"Youngest children in class 'more likely to be given ADHD drugs'" went the NHS Choices headline that led me to the short report produced by Martin Whitely and colleagues [1] (open-access).ADHD - attention-deficit hyperactivity disorder - is something of interest to this blog; not least the idea that relative age (age relative to peers in the same school year group) might be an important variable when it comes to at least some diagnoses of the condition (see here).The Whitely paper draws on ........ Read more »

Martin Whitely, Leanne Lester, John Phillimore, & Suzanne Robinson. (2017) Influence of birth month on the probability of Western Australian children being treated for ADHD. The Medical Journal of Australia. info:/

  • February 13, 2017
  • 04:30 AM
  • 216 views

Blood Test Could Help Provide Information on Prolonged Concussion Recovery

by Jane McDevitt in Sports Medicine Research (SMR): In the Lab & In the Field

Elevated plasma tau concentrations within 6 hours of sport-related concussion was associated with prolonged return to play.... Read more »

Gill, J., Merchant-Borna, K., Jeromin, A., Livingston, W., & Bazarian, J. (2017) Acute plasma tau relates to prolonged return to play after concussion. Neurology, 88(6), 595-602. DOI: 10.1212/WNL.0000000000003587  

  • February 13, 2017
  • 04:28 AM
  • 273 views

Depression, SMILES and Modified Mediterranean diet (advice)

by Paul Whiteley in Questioning Answers

SMILES in the title of this post refers to the SMILES trial - Supporting the Modification of lifestyle In Lowered Emotional States - and results recently published by Felice Jacka and colleagues [1] (open-access) pertinent to the idea that "dietary improvement" might be something to consider when a diagnosis of major depressive episode (MDE) is received.Having previously published their study protocol [2], researchers set about looking at whether under "single blind, randomised controlled" ........ Read more »

Jacka, F., O’Neil, A., Opie, R., Itsiopoulos, C., Cotton, S., Mohebbi, M., Castle, D., Dash, S., Mihalopoulos, C., Chatterton, M.... (2017) A randomised controlled trial of dietary improvement for adults with major depression (the ‘SMILES’ trial). BMC Medicine, 15(1). DOI: 10.1186/s12916-017-0791-y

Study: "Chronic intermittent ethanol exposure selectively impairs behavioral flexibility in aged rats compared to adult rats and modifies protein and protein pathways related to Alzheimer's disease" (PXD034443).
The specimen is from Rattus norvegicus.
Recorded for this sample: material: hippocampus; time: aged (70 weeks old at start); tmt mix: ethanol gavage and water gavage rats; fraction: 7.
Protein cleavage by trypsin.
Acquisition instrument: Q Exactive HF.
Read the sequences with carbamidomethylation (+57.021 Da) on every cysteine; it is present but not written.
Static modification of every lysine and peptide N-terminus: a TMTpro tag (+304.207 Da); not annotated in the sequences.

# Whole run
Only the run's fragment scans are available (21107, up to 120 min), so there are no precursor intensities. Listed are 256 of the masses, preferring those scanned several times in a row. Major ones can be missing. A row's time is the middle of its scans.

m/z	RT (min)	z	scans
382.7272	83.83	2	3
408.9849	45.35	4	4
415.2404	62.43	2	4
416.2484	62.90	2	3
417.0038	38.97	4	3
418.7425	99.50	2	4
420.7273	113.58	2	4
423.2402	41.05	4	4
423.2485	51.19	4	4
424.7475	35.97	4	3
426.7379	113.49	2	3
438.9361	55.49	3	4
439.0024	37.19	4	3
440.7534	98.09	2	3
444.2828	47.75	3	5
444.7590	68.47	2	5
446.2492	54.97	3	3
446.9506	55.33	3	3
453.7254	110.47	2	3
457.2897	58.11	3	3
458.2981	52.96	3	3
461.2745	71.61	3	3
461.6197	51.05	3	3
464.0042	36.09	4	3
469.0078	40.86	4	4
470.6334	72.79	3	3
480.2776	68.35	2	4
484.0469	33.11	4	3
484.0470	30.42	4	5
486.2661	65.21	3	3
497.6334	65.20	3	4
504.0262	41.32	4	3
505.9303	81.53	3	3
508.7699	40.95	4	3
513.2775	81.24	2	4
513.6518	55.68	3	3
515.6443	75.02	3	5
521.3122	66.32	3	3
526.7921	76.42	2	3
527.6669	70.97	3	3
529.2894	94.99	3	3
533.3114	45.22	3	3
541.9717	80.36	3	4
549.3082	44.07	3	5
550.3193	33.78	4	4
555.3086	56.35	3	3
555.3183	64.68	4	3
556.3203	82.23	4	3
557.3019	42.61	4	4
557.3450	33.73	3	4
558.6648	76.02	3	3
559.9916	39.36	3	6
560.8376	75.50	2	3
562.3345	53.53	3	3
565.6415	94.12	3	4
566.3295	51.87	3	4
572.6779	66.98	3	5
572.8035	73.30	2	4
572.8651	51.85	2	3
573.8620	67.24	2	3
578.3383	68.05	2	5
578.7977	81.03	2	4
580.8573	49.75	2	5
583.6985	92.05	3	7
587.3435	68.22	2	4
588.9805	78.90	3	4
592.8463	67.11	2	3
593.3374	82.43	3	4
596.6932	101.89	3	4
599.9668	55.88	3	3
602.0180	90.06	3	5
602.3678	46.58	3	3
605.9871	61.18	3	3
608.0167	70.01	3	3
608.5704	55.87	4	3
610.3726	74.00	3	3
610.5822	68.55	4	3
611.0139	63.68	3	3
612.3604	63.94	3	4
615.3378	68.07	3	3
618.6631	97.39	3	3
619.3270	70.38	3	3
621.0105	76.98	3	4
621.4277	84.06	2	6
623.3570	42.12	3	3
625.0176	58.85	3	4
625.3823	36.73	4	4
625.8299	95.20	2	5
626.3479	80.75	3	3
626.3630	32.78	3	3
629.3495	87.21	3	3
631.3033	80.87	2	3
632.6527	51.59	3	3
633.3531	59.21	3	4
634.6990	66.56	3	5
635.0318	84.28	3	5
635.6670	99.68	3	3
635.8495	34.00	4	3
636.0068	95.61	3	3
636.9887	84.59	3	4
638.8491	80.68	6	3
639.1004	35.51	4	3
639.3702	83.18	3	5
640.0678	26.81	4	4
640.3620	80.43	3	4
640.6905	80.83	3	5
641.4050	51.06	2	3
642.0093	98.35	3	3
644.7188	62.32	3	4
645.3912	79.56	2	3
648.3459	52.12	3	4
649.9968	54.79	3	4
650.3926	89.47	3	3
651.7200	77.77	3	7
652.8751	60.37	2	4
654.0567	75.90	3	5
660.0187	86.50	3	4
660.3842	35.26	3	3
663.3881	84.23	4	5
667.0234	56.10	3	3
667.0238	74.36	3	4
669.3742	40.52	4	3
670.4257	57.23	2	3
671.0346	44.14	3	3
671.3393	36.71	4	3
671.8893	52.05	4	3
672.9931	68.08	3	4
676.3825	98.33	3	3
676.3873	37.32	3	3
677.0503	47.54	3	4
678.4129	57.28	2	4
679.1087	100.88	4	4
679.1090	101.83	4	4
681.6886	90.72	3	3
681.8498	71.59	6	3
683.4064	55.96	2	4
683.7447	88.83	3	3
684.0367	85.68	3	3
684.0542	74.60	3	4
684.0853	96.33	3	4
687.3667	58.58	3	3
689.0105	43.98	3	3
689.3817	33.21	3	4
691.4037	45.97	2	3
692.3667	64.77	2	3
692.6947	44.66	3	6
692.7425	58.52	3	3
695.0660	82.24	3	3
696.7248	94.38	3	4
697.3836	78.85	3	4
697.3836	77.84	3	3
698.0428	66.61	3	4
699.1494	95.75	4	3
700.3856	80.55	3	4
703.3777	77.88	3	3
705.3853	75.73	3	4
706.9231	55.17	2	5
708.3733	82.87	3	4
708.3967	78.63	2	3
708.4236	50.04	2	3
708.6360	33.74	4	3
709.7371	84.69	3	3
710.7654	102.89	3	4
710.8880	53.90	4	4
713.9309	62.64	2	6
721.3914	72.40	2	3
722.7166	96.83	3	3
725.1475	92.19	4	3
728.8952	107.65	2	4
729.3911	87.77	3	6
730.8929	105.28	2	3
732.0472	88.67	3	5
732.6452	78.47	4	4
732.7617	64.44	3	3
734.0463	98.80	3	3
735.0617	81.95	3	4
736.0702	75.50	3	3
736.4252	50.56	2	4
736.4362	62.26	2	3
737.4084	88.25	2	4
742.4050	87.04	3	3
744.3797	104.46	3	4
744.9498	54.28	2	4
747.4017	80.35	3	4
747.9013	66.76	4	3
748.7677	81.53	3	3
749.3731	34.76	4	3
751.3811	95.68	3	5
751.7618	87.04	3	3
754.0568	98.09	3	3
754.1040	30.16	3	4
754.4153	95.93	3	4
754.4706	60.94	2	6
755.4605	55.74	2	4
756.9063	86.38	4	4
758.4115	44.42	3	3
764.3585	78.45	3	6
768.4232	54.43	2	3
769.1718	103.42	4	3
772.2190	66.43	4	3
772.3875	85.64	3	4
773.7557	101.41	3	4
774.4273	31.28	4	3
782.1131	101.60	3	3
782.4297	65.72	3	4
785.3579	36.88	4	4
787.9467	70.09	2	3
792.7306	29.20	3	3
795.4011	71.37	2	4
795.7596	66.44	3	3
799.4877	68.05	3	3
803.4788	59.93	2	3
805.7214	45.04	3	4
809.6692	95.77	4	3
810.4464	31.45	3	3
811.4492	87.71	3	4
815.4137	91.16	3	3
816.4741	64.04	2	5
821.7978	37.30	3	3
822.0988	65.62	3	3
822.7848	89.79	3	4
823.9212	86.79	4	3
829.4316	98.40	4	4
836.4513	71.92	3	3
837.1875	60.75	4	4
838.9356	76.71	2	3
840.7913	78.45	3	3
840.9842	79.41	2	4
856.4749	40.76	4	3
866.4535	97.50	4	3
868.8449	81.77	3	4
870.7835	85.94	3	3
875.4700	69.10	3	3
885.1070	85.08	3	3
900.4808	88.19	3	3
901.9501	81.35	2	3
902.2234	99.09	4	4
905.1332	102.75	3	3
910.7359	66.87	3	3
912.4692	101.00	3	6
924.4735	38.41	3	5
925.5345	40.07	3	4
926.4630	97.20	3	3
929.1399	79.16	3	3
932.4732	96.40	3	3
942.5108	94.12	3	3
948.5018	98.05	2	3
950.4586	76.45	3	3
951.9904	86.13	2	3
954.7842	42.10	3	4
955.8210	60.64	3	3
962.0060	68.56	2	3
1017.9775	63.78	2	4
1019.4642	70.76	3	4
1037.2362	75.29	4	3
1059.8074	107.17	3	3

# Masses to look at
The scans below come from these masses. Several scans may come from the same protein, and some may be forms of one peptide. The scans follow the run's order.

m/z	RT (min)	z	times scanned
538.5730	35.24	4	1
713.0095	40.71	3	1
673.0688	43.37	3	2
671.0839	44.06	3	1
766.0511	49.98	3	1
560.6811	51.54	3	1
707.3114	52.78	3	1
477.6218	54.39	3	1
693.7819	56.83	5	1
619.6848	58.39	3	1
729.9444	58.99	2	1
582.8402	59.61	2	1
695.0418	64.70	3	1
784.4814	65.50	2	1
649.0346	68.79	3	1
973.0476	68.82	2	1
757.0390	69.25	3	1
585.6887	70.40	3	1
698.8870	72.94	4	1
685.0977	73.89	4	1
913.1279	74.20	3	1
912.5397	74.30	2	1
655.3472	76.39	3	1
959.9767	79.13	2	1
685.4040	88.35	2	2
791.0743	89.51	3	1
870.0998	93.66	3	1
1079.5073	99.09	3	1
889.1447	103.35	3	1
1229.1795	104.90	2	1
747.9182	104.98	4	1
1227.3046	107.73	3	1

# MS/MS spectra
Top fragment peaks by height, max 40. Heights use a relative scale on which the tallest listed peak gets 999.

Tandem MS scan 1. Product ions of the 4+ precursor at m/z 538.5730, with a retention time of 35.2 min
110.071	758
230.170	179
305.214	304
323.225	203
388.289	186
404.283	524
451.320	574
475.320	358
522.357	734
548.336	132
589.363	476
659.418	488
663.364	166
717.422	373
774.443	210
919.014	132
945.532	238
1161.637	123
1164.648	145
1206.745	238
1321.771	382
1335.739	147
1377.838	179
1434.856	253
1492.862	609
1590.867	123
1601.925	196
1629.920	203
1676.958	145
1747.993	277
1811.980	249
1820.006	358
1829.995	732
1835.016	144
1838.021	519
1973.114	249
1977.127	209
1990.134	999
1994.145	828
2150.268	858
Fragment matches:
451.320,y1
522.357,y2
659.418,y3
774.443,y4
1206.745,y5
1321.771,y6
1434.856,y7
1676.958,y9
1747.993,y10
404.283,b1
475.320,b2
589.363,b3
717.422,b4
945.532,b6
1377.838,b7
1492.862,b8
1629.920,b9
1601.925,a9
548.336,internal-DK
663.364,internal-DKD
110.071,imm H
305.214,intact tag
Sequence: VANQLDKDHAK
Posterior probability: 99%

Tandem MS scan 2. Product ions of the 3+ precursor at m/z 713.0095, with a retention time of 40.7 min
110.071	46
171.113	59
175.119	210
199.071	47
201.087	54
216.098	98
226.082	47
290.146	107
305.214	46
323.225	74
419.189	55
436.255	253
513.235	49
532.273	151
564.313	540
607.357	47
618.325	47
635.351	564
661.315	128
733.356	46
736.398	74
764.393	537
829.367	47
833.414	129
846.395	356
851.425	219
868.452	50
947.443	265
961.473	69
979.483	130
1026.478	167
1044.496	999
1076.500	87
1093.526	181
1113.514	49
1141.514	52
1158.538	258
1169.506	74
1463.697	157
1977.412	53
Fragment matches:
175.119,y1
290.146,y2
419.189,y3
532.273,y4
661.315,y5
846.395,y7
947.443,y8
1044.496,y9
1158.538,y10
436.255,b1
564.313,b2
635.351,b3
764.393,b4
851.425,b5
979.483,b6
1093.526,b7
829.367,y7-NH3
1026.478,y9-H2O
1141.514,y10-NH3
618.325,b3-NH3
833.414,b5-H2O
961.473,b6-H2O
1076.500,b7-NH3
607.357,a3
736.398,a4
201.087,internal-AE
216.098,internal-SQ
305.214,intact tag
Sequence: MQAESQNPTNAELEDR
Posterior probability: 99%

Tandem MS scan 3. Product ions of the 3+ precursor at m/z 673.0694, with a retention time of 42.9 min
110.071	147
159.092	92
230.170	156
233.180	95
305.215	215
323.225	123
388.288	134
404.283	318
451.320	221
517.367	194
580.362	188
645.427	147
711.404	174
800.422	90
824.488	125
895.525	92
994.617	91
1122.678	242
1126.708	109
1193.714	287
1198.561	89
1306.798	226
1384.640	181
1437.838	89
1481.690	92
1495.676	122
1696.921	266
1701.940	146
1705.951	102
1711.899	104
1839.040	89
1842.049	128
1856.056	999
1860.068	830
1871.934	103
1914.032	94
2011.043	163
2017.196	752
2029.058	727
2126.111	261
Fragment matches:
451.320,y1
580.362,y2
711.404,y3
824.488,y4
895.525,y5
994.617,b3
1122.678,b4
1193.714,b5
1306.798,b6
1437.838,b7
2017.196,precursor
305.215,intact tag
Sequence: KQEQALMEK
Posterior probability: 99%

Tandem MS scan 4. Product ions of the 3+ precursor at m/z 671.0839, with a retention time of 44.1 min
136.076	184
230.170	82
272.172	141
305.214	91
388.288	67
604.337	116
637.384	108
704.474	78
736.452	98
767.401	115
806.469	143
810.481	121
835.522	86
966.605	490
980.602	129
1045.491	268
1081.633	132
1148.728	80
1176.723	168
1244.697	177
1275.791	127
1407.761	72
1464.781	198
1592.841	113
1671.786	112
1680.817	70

• February 12, 2017
  • 11:10 AM
  • 271 views

More than Meets the Eye

by Aurametrix team in Aurametrix Blog

Eyeglasses are almost as old as the civilization itself. They have not changed much since Benjamin Franklin's bifocals in the 18th century. Nor were they made obsolete by laser surgery and contacts. Still, eyeglass technology leaves much to be desired. But new technologies are unfolding before our eyes. ... Read more »

Gudlavalleti VS, Allagh KP, & Gudlavalleti AS. (2014) Self-adjustable glasses in the developing world. Clinical ophthalmology (Auckland, N.Z.), 405-13. PMID: 24570581  

Hasan N, Banerjee A, Kim H, & Mastrangelo CH. (2017) Tunable-focus lens for adaptive eyeglasses. Optics express, 25(2), 1221-1233. PMID: 28158006  

  • February 11, 2017
  • 04:43 AM
  • 259 views

Pregnancy exposure to SSRIs and offspring autism risk: debate continues

by Paul Whiteley in Questioning Answers

"It remains unclear whether the association between first trimester SSRI [selective serotonin reuptake inhibitor] exposure and child autism that was present in the case-control studies even after adjustment for MMI [maternal mental illness] is a true association or a product of residual confounding."So said the results of the systematic review and meta-analysis undertaken by Hilary Brown and colleagues [1] looking at a potentially important association between pregnancy use of a class ........ Read more »

  • February 10, 2017
  • 12:15 PM
  • 222 views

Scientific reliability and the role of theory

by Multiple Authors in EPPI-Centre blog